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Chinese women's perspectives on the transitional process of caring for spouses with dementia from home to institution Choi, Alice Kit Ming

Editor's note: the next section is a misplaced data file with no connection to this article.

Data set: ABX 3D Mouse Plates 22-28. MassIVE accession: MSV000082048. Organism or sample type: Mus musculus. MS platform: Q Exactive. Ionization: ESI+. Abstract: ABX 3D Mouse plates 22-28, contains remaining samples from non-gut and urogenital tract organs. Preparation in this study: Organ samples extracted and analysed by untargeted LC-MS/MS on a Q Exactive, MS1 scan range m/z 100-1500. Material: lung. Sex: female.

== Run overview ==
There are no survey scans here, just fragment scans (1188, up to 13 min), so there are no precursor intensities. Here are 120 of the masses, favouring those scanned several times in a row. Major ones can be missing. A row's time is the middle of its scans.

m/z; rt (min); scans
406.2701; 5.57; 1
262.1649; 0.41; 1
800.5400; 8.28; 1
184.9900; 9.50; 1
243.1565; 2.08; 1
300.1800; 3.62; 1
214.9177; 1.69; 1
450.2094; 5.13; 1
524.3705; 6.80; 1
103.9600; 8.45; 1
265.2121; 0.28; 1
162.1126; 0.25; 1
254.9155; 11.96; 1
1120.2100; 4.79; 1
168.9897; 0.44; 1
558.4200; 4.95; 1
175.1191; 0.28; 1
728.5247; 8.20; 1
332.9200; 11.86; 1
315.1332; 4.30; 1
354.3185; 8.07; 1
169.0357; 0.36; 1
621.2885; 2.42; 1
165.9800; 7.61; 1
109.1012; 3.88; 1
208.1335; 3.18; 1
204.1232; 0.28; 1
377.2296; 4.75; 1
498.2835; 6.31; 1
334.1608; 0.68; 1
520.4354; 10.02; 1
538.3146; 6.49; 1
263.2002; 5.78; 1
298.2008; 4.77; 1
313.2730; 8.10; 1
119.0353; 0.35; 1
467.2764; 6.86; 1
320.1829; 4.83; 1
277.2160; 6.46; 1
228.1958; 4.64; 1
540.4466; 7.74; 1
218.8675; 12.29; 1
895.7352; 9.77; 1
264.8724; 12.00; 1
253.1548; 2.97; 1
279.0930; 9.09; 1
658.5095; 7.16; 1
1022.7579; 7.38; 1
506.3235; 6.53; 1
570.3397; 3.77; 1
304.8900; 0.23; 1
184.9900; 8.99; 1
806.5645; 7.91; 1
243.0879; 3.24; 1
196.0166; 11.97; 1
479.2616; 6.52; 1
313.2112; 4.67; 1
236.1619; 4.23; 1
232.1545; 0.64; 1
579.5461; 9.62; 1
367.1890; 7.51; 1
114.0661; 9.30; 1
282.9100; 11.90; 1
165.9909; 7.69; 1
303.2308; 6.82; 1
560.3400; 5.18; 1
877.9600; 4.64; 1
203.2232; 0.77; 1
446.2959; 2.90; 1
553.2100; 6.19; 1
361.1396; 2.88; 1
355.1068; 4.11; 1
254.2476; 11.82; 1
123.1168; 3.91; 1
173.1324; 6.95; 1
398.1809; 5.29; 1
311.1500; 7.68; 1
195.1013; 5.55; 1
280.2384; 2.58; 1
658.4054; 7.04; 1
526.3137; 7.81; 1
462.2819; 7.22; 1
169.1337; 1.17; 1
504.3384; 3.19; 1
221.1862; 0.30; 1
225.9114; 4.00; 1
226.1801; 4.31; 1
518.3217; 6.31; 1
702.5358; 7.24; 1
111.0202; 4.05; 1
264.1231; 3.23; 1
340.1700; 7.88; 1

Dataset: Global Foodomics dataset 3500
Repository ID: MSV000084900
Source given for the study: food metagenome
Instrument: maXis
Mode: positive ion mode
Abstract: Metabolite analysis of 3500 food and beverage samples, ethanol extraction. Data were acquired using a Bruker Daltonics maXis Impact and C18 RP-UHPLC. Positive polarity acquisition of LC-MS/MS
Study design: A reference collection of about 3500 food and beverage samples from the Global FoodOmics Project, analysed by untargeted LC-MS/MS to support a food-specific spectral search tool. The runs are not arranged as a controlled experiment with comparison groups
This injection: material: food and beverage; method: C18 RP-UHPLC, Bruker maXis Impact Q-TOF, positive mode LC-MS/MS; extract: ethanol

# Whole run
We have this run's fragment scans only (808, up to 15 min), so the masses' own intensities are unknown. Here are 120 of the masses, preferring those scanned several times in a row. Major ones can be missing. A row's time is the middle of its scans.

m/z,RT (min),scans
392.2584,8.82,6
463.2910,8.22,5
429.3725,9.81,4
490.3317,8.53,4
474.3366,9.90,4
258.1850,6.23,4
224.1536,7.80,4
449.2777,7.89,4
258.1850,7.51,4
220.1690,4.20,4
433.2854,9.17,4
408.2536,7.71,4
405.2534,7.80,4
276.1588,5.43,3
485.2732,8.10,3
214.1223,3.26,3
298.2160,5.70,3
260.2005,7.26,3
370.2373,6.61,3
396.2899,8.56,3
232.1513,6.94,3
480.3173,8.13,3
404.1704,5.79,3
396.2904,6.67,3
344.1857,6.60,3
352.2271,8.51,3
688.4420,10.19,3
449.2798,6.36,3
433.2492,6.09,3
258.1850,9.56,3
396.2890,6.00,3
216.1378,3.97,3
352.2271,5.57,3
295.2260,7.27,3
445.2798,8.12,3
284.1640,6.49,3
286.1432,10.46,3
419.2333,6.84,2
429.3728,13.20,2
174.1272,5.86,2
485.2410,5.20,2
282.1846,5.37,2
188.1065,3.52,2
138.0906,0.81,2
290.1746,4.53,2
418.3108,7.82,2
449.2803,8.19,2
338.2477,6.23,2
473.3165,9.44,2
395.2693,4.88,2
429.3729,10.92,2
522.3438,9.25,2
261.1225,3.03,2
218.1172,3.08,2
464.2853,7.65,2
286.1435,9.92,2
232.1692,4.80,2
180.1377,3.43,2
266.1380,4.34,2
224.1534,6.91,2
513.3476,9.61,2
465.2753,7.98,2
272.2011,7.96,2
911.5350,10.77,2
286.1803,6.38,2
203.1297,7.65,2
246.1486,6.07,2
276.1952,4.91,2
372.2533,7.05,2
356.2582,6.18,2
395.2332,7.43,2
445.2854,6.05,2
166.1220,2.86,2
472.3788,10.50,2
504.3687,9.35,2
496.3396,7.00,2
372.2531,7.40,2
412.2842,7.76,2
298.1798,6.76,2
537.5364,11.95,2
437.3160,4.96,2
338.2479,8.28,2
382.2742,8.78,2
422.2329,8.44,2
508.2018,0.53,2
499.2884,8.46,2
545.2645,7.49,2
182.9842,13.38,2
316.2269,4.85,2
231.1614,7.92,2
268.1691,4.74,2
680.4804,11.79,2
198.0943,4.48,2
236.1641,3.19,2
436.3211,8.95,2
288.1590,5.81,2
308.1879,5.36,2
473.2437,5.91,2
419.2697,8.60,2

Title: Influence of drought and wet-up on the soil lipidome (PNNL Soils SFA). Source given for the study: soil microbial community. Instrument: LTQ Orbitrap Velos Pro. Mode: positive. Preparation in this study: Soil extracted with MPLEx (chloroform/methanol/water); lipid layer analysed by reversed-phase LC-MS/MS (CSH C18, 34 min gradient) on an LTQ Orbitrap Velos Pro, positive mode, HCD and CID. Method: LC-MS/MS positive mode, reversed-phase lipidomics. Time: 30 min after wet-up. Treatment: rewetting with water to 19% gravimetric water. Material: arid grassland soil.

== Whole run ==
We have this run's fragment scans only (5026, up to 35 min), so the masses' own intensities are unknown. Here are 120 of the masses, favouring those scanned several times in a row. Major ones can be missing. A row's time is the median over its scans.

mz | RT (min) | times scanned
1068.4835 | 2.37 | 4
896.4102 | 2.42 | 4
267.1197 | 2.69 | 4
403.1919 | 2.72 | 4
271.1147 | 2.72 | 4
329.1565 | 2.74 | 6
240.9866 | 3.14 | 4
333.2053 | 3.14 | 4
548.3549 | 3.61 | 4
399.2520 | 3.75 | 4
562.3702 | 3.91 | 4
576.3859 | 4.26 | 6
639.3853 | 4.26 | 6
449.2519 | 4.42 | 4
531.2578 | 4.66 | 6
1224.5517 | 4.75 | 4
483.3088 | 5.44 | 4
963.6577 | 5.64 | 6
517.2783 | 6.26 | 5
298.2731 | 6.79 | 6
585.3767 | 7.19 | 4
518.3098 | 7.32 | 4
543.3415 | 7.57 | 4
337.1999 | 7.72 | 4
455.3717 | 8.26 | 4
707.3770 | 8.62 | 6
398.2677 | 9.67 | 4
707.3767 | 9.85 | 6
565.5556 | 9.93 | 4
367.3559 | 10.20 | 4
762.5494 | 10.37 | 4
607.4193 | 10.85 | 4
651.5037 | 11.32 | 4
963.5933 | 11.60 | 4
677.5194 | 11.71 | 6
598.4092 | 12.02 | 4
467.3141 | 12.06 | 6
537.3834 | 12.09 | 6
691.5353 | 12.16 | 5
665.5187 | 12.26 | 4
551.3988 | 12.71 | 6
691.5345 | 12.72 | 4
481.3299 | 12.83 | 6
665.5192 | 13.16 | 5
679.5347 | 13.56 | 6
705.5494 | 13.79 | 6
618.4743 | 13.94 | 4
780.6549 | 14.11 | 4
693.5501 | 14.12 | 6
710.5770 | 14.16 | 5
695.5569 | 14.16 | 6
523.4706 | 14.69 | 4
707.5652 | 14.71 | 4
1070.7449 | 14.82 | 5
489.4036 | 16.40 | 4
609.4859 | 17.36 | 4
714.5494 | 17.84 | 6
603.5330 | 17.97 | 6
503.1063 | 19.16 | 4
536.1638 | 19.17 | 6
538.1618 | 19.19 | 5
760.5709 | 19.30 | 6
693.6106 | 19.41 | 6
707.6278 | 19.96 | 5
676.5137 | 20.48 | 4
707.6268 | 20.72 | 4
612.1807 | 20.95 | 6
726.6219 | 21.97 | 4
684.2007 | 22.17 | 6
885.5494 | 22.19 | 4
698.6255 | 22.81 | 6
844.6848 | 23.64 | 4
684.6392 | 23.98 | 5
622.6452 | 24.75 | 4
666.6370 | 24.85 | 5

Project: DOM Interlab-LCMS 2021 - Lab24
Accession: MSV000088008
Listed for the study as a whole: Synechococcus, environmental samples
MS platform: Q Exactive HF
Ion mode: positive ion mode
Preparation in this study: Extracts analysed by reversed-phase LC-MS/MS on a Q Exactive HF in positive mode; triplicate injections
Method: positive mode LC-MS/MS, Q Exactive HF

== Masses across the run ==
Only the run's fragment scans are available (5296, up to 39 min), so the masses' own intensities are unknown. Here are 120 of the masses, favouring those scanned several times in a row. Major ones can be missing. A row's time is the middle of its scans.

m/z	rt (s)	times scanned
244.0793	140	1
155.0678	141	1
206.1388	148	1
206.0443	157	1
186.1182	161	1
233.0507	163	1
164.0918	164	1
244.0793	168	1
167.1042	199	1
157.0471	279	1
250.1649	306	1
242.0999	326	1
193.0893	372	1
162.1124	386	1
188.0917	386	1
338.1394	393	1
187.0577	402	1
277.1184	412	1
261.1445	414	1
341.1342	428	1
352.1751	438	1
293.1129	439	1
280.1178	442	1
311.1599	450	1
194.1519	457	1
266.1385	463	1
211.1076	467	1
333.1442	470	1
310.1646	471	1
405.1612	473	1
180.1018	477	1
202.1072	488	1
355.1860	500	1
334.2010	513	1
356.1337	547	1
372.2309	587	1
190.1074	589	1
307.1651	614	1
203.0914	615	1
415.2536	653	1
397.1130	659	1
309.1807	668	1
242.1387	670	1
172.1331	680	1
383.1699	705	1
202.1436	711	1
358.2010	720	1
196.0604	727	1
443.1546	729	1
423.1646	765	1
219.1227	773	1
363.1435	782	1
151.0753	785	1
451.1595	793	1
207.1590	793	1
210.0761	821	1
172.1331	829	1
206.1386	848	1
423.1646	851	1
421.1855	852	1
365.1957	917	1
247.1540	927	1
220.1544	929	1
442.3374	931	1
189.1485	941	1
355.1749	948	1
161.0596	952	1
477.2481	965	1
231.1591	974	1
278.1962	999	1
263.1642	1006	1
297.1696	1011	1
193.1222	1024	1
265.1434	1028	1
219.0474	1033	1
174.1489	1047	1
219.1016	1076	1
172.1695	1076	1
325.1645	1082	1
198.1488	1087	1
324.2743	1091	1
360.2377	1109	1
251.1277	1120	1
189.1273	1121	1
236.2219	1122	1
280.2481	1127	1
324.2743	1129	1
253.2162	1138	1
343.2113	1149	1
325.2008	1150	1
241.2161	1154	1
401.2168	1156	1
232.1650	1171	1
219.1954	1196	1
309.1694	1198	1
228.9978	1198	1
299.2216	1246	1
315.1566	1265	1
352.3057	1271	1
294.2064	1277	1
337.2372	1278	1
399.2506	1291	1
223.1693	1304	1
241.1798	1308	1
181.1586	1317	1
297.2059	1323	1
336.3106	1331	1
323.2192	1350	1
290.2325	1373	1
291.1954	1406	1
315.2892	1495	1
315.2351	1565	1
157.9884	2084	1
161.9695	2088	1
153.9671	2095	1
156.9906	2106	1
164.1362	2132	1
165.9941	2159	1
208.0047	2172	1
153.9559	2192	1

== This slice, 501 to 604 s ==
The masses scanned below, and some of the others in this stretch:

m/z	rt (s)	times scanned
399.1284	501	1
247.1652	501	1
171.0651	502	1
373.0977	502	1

This study describes the caregiving experience of elderly Chinese wives while caring for their spouses with dementia at home and in an institution. Conflict arises between health care workers and family caregivers because of a different perception about role expectations. A good understanding of how the Chinese wives conceptualize their caregiving role and assign meanings to the caregiving relationship in different contexts will enable the nurses to engage ineffective care planning for the Chinese patients with dementia. Phenomenology was the research design chosen for this study because of its unique focus on revealing the participant's perception about a particular situation or experience. Data were collected through ten interviews with six Chinese women between the ages of 70 - 82 years. These women had cared for their spouses with dementia at home from one and one-half to three and one-half years before their spouses' admission to a care home. A reflective data analysis process resulted in a consistent description of the cargiving [sic] experience of the Chinese wives. An emotional experience, a sense of conflict, of the Chinese wives throughout the caregiving process, was identified as the predominant theme. The major conclusions from the findings of this study are: (1) the Chinese women perceived their caregiving role and ascribed meanings to the caregiving process quite differently from that reported in the literature, (2) the context in which caregiving is embedded has to be critically examined in order to understand how caregivers conceptualise their caregiving role. The ascribed meanings to caregiving and its significance to the caregiving relationship have to be explored as they influence role conceptualization, and (3) the Chinese culture and the traditional values held by the Chinese women were major forces in creating the situations of conflict.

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